The health system has converted 7.3 million medication instructions without clinician intervention. The prescribing technology was able to infer missing instructions for subsets and identify high-risk medications, improving patient safety.
To provide high-quality patient care, physicians and other clinicians need quick and easy access to patient records. Yet many health systems struggle to deliver comprehensive information in a consistent format precisely when it’s needed most – at the point of care.
Baptist Health, which serves the Jacksonville, Florida, community through a wide-reaching healthcare network consisting of six hospitals and more than 200 specialty physician and primary care practices, was like many others in that it was using different electronic health record systems for its hospitals, ambulatory clinics and other care settings.
Unfortunately, these disparate systems didn’t communicate with each other.
As a result, clinicians were unable to see their patients’ full medication histories. Clinicians were relying on patients as the source of truth, which required them to manually enter data into the local EHR every time a patient presented at a different Baptist Health facility. The medication reconciliation process was not only inefficient but also prone to error.
“To solve these problems and ensure we provide our clinicians with robust data to make the best care decisions, our health system set a goal to eliminate disparate systems and consolidate patient data in a single, enterprise-wide Epic EHR,” said Dr. Stacey Johnston, vice president, chief application officer and Epic program executive at Baptist Health.
The goals for the project included:
- Improve patient care by seamlessly sharing health information across all practice venues.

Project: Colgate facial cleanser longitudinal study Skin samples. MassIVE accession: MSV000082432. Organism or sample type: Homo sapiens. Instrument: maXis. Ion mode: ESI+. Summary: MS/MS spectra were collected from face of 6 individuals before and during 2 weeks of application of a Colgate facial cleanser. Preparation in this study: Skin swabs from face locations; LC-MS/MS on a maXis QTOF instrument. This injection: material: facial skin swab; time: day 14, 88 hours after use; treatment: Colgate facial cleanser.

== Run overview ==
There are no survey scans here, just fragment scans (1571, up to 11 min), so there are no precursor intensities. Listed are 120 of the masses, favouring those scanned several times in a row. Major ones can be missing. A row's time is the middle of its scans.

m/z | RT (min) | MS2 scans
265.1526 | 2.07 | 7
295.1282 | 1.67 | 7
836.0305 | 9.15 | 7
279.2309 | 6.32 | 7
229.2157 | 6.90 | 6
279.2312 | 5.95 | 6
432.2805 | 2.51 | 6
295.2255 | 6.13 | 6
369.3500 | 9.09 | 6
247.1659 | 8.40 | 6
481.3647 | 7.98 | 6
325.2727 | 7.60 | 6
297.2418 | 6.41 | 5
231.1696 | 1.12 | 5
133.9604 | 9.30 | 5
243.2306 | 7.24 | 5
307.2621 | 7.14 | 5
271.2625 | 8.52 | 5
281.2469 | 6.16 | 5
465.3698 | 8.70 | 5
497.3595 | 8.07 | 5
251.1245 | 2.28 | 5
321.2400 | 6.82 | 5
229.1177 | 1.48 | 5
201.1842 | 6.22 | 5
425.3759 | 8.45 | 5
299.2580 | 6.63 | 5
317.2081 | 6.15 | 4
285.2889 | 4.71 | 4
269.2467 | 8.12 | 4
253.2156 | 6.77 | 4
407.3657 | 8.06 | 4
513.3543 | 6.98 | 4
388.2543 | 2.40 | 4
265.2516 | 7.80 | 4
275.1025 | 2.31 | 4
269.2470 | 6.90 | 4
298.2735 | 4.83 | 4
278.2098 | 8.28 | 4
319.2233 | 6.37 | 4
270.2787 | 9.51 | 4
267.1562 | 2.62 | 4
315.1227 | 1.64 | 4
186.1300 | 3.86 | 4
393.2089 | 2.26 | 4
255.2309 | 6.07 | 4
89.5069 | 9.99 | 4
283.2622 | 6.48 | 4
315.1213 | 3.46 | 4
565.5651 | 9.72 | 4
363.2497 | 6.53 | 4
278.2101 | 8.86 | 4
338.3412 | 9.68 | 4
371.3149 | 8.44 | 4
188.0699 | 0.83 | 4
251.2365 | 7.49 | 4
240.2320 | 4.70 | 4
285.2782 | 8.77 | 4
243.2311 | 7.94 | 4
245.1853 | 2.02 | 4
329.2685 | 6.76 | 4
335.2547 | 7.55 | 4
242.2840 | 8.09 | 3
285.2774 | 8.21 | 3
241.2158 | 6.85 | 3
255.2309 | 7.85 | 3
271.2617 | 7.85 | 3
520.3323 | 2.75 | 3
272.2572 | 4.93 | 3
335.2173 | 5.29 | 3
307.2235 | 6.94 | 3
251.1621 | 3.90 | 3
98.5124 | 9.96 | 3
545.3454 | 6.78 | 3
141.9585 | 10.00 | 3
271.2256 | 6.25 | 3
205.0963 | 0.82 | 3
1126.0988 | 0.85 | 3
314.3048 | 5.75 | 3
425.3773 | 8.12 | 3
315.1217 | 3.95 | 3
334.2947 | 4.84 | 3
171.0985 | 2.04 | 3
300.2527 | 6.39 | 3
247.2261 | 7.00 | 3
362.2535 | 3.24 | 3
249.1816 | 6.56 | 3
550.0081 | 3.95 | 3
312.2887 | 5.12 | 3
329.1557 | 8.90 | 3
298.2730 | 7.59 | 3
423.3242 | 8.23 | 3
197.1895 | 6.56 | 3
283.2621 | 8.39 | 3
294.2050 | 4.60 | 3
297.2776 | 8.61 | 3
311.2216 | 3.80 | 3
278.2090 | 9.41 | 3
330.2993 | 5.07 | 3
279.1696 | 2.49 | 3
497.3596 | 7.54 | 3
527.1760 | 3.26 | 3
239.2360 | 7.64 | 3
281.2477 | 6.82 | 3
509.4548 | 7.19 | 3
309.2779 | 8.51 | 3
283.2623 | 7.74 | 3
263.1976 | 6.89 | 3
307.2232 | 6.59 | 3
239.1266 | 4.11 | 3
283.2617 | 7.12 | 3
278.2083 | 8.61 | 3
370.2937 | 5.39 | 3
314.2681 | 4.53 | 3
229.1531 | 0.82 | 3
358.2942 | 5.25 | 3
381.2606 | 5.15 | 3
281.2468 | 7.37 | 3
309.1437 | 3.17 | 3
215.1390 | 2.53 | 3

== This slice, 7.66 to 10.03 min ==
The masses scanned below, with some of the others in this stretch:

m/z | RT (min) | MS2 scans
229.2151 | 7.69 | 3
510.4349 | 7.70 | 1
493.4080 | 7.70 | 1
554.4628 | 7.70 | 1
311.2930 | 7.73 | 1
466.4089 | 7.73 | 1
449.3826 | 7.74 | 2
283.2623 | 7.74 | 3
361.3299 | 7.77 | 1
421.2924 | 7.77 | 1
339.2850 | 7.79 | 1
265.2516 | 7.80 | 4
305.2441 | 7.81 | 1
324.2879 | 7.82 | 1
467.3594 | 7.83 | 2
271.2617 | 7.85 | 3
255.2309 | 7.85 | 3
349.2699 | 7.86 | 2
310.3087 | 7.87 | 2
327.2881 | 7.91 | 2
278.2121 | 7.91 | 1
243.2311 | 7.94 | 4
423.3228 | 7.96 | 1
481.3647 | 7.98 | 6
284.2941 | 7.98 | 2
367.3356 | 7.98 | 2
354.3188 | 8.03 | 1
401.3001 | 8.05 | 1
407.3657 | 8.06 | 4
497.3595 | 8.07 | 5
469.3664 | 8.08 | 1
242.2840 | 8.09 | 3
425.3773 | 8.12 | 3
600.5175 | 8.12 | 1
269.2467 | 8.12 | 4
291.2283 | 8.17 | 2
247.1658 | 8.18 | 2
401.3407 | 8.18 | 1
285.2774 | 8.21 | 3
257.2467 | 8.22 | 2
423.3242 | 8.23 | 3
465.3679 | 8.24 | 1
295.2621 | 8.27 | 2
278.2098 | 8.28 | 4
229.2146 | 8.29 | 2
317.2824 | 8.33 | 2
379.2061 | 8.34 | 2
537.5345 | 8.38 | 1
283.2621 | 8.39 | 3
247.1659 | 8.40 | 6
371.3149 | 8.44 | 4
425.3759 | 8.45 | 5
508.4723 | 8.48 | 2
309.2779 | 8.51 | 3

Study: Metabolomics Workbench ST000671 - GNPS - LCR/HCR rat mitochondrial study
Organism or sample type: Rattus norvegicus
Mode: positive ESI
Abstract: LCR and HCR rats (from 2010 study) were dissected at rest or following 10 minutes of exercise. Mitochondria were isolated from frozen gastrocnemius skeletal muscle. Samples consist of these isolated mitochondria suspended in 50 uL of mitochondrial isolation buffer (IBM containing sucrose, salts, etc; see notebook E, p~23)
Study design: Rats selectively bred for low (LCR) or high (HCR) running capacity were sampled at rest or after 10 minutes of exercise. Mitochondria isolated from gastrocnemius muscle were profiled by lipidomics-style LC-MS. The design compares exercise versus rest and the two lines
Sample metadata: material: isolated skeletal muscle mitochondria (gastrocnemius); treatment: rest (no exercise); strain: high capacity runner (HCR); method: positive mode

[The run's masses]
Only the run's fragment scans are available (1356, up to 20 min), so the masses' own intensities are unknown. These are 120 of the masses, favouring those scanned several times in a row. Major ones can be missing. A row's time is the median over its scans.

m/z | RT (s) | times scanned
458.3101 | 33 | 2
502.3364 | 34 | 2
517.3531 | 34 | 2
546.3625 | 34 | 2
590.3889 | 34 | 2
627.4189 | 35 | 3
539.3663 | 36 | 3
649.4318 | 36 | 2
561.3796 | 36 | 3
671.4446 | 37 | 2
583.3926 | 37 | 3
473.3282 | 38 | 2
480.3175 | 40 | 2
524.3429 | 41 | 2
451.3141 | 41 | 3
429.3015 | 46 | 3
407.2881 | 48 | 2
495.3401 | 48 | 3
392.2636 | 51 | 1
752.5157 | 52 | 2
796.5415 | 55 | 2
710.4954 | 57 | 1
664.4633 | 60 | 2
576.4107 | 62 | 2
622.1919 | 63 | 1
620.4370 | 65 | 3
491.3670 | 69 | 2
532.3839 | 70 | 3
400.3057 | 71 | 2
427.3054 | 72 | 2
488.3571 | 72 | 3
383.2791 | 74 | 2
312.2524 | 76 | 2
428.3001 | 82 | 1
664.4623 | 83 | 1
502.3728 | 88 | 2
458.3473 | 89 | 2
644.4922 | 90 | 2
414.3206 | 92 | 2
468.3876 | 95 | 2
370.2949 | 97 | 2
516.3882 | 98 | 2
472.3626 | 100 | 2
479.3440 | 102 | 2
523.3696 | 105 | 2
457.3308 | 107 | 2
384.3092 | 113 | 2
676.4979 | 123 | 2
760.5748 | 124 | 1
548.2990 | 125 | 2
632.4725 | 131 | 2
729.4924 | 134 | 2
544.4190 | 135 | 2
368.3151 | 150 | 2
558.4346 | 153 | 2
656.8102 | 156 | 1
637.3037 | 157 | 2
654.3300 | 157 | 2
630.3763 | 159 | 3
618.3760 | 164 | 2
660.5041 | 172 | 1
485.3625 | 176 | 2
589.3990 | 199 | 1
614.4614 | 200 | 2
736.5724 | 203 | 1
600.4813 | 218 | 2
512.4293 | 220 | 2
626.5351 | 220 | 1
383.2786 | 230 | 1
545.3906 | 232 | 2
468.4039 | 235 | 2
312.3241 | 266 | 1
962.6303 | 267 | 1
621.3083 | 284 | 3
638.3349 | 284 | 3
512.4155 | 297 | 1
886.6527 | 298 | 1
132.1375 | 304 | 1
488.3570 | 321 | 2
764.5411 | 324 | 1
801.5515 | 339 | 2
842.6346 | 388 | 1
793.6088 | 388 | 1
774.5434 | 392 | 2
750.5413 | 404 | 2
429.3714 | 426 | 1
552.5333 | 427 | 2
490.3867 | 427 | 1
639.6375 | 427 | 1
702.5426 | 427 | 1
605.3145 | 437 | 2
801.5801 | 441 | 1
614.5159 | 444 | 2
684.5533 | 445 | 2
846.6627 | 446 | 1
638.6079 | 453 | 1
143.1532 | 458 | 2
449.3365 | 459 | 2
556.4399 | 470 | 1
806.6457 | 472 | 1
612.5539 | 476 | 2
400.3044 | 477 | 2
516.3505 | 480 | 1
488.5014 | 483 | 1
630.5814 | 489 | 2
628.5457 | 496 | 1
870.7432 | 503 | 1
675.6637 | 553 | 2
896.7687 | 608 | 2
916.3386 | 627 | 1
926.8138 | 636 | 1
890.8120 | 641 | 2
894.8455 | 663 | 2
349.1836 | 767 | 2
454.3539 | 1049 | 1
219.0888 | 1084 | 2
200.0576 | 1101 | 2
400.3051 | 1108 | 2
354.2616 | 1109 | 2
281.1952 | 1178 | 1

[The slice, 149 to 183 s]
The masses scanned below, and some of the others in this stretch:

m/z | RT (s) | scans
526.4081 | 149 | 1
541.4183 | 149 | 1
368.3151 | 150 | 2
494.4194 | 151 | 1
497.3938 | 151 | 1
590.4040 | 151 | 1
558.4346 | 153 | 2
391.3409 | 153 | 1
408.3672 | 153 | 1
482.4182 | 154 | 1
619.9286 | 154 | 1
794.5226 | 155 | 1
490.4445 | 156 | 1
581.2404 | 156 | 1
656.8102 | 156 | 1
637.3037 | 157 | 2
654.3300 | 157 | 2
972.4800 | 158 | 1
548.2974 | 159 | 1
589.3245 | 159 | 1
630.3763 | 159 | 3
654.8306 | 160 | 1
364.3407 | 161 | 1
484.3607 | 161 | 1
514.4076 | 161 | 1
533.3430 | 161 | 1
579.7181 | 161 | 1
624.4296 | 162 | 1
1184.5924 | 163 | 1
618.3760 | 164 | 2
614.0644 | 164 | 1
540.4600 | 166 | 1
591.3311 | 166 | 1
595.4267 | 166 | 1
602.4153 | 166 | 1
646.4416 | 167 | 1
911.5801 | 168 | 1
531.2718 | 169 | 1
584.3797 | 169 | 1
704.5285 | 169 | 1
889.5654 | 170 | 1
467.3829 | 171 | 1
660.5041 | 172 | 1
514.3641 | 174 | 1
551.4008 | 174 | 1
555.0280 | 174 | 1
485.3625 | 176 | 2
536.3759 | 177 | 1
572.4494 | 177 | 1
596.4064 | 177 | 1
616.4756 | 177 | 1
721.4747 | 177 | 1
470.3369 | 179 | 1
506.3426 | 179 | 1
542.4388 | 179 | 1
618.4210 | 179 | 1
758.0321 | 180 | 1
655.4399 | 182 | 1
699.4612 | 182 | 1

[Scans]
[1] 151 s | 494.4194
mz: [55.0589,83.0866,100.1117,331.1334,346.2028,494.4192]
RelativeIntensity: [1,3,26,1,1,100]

- Improve operational efficiency by spending less time transcribing medication data, making phone calls, or otherwise tracking down medication details for each patient.
- Improve ability to make evidence-based decisions as an organization by making all data points available in one platform. Without this, it would remain extremely difficult to analyze data on a large scale, since reporting structures are not the same between EHR platforms.
“We planned an Epic implementation for five existing hospitals and one new hospital, three free-standing emergency departments, our outpatient oncology clinic, and more than 200 points of care,” Johnston explained. “As part of the project, we needed to consolidate millions of medications, clean up prescription instructions (known as “sigs”), and ensure free text was entered into discrete fields in the new EHR. After researching a few vendors, we chose DrFirst’s MedHx because its AI normalizes the data for us.
“MedHx delivers six months of medication data from pharmacy benefit managers, EHRs, pharmacy fill data and payer records,” she continued. “Its artificial intelligence uses clinical and statistical context to clean and structure medication history data, to prevent missing information, while avoiding manual entry.”
“After our EHR consolidation and the addition of an AI-powered medication history solution, we can provide better care for our patients, while giving our clinicians robust data at their fingertips to make the best care decisions.”
Dr. Stacey Johnston, Baptist Health
It normalizes sig information into consistent terms, translates national drug codes between different databases, safely infers missing information, and processes free text so it pre-populates into discrete fields. It also enables staff to convert continuity of care documents from the legacy EHR systems into Epic.
“The AI-powered medication history solution improves the amount and quality of medication information available directly in the clinical workflow to do an effective medication reconciliation,” Johnston noted. “That’s critical when patients arrive in the emergency department unable to communicate, and is essential to preventing inaccuracies reported by patients and families.